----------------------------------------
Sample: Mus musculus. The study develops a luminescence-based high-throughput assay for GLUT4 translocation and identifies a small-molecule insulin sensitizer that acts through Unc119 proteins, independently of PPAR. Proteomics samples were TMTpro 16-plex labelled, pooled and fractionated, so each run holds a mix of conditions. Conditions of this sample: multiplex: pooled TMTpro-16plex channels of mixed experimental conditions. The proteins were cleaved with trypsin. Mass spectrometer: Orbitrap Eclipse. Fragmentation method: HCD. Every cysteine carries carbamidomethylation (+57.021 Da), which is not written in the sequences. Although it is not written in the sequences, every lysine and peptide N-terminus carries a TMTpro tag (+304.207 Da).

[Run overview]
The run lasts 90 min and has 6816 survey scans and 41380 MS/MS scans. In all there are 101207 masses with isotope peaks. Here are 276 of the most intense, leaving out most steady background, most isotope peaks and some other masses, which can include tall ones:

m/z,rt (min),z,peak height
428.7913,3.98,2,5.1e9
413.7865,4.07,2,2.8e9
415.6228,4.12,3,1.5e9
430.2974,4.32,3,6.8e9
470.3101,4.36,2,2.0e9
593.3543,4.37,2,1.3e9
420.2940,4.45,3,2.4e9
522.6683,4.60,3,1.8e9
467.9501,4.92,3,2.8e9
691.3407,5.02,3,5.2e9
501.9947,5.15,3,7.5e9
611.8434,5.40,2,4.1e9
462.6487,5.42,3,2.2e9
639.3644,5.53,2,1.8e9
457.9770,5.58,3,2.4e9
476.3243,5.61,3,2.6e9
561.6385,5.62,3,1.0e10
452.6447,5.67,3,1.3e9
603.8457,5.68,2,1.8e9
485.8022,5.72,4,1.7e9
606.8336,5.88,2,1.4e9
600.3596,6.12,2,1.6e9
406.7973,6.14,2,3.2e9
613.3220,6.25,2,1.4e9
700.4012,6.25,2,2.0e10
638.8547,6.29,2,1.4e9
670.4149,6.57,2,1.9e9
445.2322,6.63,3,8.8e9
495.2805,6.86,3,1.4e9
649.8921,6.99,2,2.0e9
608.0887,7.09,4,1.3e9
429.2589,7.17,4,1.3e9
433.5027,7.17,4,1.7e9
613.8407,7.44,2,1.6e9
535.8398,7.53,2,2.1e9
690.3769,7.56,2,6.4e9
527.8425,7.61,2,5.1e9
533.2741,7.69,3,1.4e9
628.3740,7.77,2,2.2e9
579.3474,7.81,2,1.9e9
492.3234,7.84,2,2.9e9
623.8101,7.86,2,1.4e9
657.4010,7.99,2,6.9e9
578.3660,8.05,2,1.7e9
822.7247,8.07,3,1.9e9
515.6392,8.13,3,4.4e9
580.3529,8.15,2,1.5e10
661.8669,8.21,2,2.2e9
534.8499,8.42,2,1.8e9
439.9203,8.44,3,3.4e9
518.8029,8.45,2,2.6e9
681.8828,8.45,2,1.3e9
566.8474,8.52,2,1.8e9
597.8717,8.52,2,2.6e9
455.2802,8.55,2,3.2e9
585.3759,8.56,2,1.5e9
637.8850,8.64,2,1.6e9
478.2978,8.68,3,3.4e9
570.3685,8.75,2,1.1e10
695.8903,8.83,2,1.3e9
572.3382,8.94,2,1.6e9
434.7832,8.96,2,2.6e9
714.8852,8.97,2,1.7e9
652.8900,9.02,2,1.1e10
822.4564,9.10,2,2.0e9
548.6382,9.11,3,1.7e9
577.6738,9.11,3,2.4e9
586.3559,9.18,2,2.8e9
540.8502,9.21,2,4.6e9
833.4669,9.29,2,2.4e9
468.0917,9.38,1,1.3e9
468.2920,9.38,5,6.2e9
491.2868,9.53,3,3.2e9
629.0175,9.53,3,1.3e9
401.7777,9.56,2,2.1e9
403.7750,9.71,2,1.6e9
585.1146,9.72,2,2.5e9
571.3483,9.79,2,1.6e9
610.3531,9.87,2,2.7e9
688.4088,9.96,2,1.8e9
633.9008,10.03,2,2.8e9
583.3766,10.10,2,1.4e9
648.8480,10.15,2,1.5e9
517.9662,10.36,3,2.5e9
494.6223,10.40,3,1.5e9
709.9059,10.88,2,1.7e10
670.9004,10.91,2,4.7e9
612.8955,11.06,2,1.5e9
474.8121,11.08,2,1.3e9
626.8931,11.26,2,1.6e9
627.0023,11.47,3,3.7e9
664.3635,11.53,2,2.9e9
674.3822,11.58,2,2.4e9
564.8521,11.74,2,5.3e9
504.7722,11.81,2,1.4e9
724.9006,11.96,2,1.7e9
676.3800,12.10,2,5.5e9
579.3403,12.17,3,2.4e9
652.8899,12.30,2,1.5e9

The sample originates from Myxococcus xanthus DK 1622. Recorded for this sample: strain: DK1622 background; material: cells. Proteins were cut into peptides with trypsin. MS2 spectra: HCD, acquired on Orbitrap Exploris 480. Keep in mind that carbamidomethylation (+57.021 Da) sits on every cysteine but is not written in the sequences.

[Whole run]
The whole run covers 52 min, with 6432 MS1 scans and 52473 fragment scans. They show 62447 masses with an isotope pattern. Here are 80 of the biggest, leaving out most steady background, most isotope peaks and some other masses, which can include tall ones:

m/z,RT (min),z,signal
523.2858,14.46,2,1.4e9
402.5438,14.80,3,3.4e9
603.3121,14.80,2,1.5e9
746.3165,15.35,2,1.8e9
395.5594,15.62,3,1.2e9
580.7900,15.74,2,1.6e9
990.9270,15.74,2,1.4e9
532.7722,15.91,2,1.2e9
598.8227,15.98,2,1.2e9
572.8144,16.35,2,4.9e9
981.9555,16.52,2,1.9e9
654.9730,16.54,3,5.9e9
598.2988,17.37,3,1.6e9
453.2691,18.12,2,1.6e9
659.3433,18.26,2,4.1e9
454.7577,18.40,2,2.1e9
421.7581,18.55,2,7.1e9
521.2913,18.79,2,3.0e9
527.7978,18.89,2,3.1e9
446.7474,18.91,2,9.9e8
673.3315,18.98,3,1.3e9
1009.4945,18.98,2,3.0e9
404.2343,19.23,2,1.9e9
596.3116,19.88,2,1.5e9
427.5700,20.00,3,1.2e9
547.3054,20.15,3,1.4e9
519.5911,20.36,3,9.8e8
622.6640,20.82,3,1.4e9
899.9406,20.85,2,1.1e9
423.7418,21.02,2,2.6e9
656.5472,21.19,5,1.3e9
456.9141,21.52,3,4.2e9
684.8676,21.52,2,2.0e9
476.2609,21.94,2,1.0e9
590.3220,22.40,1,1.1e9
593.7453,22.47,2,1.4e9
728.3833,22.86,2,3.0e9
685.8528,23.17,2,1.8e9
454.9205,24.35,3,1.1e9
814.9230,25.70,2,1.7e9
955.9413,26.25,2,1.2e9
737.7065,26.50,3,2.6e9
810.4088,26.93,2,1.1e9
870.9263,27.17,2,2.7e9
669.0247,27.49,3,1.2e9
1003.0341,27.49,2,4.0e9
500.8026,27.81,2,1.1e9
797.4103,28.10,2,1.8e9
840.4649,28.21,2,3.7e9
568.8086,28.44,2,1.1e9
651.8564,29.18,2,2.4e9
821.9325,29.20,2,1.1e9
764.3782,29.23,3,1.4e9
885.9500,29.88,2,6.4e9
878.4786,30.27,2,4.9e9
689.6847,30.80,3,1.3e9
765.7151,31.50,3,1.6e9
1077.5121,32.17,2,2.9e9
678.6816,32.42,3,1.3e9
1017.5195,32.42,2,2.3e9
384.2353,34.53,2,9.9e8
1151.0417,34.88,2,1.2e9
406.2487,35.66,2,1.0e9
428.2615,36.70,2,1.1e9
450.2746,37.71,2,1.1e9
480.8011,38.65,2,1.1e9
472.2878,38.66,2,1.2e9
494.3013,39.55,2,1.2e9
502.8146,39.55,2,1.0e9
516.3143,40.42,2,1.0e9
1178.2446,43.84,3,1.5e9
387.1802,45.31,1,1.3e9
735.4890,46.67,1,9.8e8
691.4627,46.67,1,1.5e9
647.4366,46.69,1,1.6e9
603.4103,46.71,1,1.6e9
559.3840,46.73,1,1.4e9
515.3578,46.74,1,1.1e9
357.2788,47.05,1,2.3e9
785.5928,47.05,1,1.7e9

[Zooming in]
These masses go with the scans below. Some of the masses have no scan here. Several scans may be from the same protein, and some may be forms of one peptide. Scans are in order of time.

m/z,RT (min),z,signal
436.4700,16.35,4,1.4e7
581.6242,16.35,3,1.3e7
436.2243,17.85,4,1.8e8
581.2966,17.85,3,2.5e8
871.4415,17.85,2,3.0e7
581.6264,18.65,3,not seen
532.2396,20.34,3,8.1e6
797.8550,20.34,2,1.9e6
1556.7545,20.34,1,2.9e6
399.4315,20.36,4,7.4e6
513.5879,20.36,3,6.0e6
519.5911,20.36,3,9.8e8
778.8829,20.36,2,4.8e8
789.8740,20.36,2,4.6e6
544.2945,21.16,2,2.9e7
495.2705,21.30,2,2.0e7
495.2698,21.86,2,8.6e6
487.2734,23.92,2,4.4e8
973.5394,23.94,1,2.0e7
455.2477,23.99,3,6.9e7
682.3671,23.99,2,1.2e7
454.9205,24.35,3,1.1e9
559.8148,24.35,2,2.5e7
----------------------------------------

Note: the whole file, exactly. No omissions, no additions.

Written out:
Sample: Mus musculus. The study develops a luminescence-based high-throughput assay for GLUT4 translocation and identifies a small-molecule insulin sensitizer that acts through Unc119 proteins, independently of PPAR. Proteomics samples were TMTpro 16-plex labelled, pooled and fractionated, so each run holds a mix of conditions. Conditions of this sample: multiplex: pooled TMTpro-16plex channels of mixed experimental conditions. The proteins were cleaved with trypsin. Mass spectrometer: Orbitrap Eclipse. Fragmentation method: HCD. Every cysteine carries carbamidomethylation (+57.021 Da), which is not written in the sequences. Although it is not written in the sequences, every lysine and peptide N-terminus carries a TMTpro tag (+304.207 Da).

[Run overview]
The run lasts 90 min and has 6816 survey scans and 41380 MS/MS scans. In all there are 101207 masses with isotope peaks. Here are 276 of the most intense, leaving out most steady background, most isotope peaks and some other masses, which can include tall ones:

m/z,rt (min),z,peak height
428.7913,3.98,2,5.1e9
413.7865,4.07,2,2.8e9
415.6228,4.12,3,1.5e9
430.2974,4.32,3,6.8e9
470.3101,4.36,2,2.0e9
593.3543,4.37,2,1.3e9
420.2940,4.45,3,2.4e9
522.6683,4.60,3,1.8e9
467.9501,4.92,3,2.8e9
691.3407,5.02,3,5.2e9
501.9947,5.15,3,7.5e9
611.8434,5.40,2,4.1e9
462.6487,5.42,3,2.2e9
639.3644,5.53,2,1.8e9
457.9770,5.58,3,2.4e9
476.3243,5.61,3,2.6e9
561.6385,5.62,3,1.0e10
452.6447,5.67,3,1.3e9
603.8457,5.68,2,1.8e9
485.8022,5.72,4,1.7e9
606.8336,5.88,2,1.4e9
600.3596,6.12,2,1.6e9
406.7973,6.14,2,3.2e9
613.3220,6.25,2,1.4e9
700.4012,6.25,2,2.0e10
638.8547,6.29,2,1.4e9
670.4149,6.57,2,1.9e9
445.2322,6.63,3,8.8e9
495.2805,6.86,3,1.4e9
649.8921,6.99,2,2.0e9
608.0887,7.09,4,1.3e9
429.2589,7.17,4,1.3e9
433.5027,7.17,4,1.7e9
613.8407,7.44,2,1.6e9
535.8398,7.53,2,2.1e9
690.3769,7.56,2,6.4e9
527.8425,7.61,2,5.1e9
533.2741,7.69,3,1.4e9
628.3740,7.77,2,2.2e9
579.3474,7.81,2,1.9e9
492.3234,7.84,2,2.9e9
623.8101,7.86,2,1.4e9
657.4010,7.99,2,6.9e9
578.3660,8.05,2,1.7e9
822.7247,8.07,3,1.9e9
515.6392,8.13,3,4.4e9
580.3529,8.15,2,1.5e10
661.8669,8.21,2,2.2e9
534.8499,8.42,2,1.8e9
439.9203,8.44,3,3.4e9
518.8029,8.45,2,2.6e9
681.8828,8.45,2,1.3e9
566.8474,8.52,2,1.8e9
597.8717,8.52,2,2.6e9
455.2802,8.55,2,3.2e9
585.3759,8.56,2,1.5e9
637.8850,8.64,2,1.6e9
478.2978,8.68,3,3.4e9
570.3685,8.75,2,1.1e10
695.8903,8.83,2,1.3e9
572.3382,8.94,2,1.6e9
434.7832,8.96,2,2.6e9
714.8852,8.97,2,1.7e9
652.8900,9.02,2,1.1e10
822.4564,9.10,2,2.0e9
548.6382,9.11,3,1.7e9
577.6738,9.11,3,2.4e9
586.3559,9.18,2,2.8e9
540.8502,9.21,2,4.6e9
833.4669,9.29,2,2.4e9
468.0917,9.38,1,1.3e9
468.2920,9.38,5,6.2e9
491.2868,9.53,3,3.2e9
629.0175,9.53,3,1.3e9
401.7777,9.56,2,2.1e9
403.7750,9.71,2,1.6e9
585.1146,9.72,2,2.5e9
571.3483,9.79,2,1.6e9
610.3531,9.87,2,2.7e9
688.4088,9.96,2,1.8e9
633.9008,10.03,2,2.8e9
583.3766,10.10,2,1.4e9
648.8480,10.15,2,1.5e9
517.9662,10.36,3,2.5e9
494.6223,10.40,3,1.5e9
709.9059,10.88,2,1.7e10
670.9004,10.91,2,4.7e9
612.8955,11.06,2,1.5e9
474.8121,11.08,2,1.3e9
626.8931,11.26,2,1.6e9
627.0023,11.47,3,3.7e9
664.3635,11.53,2,2.9e9
674.3822,11.58,2,2.4e9
564.8521,11.74,2,5.3e9
504.7722,11.81,2,1.4e9
724.9006,11.96,2,1.7e9
676.3800,12.10,2,5.5e9
579.3403,12.17,3,2.4e9
652.8899,12.30,2,1.5e9

The sample originates from Myxococcus xanthus DK 1622. Recorded for this sample: strain: DK1622 background; material: cells. Proteins were cut into peptides with trypsin. MS2 spectra: HCD, acquired on Orbitrap Exploris 480. Keep in mind that carbamidomethylation (+57.021 Da) sits on every cysteine but is not written in the sequences.

[Whole run]
The whole run covers 52 min, with 6432 MS1 scans and 52473 fragment scans. They show 62447 masses with an isotope pattern. Here are 80 of the biggest, leaving out most steady background, most isotope peaks and some other masses, which can include tall ones:

m/z,RT (min),z,signal
523.2858,14.46,2,1.4e9
402.5438,14.80,3,3.4e9
603.3121,14.80,2,1.5e9
746.3165,15.35,2,1.8e9
395.5594,15.62,3,1.2e9
580.7900,15.74,2,1.6e9
990.9270,15.74,2,1.4e9
532.7722,15.91,2,1.2e9
598.8227,15.98,2,1.2e9
572.8144,16.35,2,4.9e9
981.9555,16.52,2,1.9e9
654.9730,16.54,3,5.9e9
598.2988,17.37,3,1.6e9
453.2691,18.12,2,1.6e9
659.3433,18.26,2,4.1e9
454.7577,18.40,2,2.1e9
421.7581,18.55,2,7.1e9
521.2913,18.79,2,3.0e9
527.7978,18.89,2,3.1e9
446.7474,18.91,2,9.9e8
673.3315,18.98,3,1.3e9
1009.4945,18.98,2,3.0e9
404.2343,19.23,2,1.9e9
596.3116,19.88,2,1.5e9
427.5700,20.00,3,1.2e9
547.3054,20.15,3,1.4e9
519.5911,20.36,3,9.8e8
622.6640,20.82,3,1.4e9
899.9406,20.85,2,1.1e9
423.7418,21.02,2,2.6e9
656.5472,21.19,5,1.3e9
456.9141,21.52,3,4.2e9
684.8676,21.52,2,2.0e9
476.2609,21.94,2,1.0e9
590.3220,22.40,1,1.1e9
593.7453,22.47,2,1.4e9
728.3833,22.86,2,3.0e9
685.8528,23.17,2,1.8e9
454.9205,24.35,3,1.1e9
814.9230,25.70,2,1.7e9
955.9413,26.25,2,1.2e9
737.7065,26.50,3,2.6e9
810.4088,26.93,2,1.1e9
870.9263,27.17,2,2.7e9
669.0247,27.49,3,1.2e9
1003.0341,27.49,2,4.0e9
500.8026,27.81,2,1.1e9
797.4103,28.10,2,1.8e9
840.4649,28.21,2,3.7e9
568.8086,28.44,2,1.1e9
651.8564,29.18,2,2.4e9
821.9325,29.20,2,1.1e9
764.3782,29.23,3,1.4e9
885.9500,29.88,2,6.4e9
878.4786,30.27,2,4.9e9
689.6847,30.80,3,1.3e9
765.7151,31.50,3,1.6e9
1077.5121,32.17,2,2.9e9
678.6816,32.42,3,1.3e9
1017.5195,32.42,2,2.3e9
384.2353,34.53,2,9.9e8
1151.0417,34.88,2,1.2e9
406.2487,35.66,2,1.0e9
428.2615,36.70,2,1.1e9
450.2746,37.71,2,1.1e9
480.8011,38.65,2,1.1e9
472.2878,38.66,2,1.2e9
494.3013,39.55,2,1.2e9
502.8146,39.55,2,1.0e9
516.3143,40.42,2,1.0e9
1178.2446,43.84,3,1.5e9
387.1802,45.31,1,1.3e9
735.4890,46.67,1,9.8e8
691.4627,46.67,1,1.5e9
647.4366,46.69,1,1.6e9
603.4103,46.71,1,1.6e9
559.3840,46.73,1,1.4e9
515.3578,46.74,1,1.1e9
357.2788,47.05,1,2.3e9
785.5928,47.05,1,1.7e9

[Zooming in]
These masses go with the scans below. Some of the masses have no scan here. Several scans may be from the same protein, and some may be forms of one peptide. Scans are in order of time.

m/z,RT (min),z,signal
436.4700,16.35,4,1.4e7
581.6242,16.35,3,1.3e7
436.2243,17.85,4,1.8e8
581.2966,17.85,3,2.5e8
871.4415,17.85,2,3.0e7
581.6264,18.65,3,not seen
532.2396,20.34,3,8.1e6
797.8550,20.34,2,1.9e6
1556.7545,20.34,1,2.9e6
399.4315,20.36,4,7.4e6
513.5879,20.36,3,6.0e6
519.5911,20.36,3,9.8e8
778.8829,20.36,2,4.8e8
789.8740,20.36,2,4.6e6
544.2945,21.16,2,2.9e7
495.2705,21.30,2,2.0e7
495.2698,21.86,2,8.6e6
487.2734,23.92,2,4.4e8
973.5394,23.94,1,2.0e7
455.2477,23.99,3,6.9e7
682.3671,23.99,2,1.2e7
454.9205,24.35,3,1.1e9
559.8148,24.35,2,2.5e7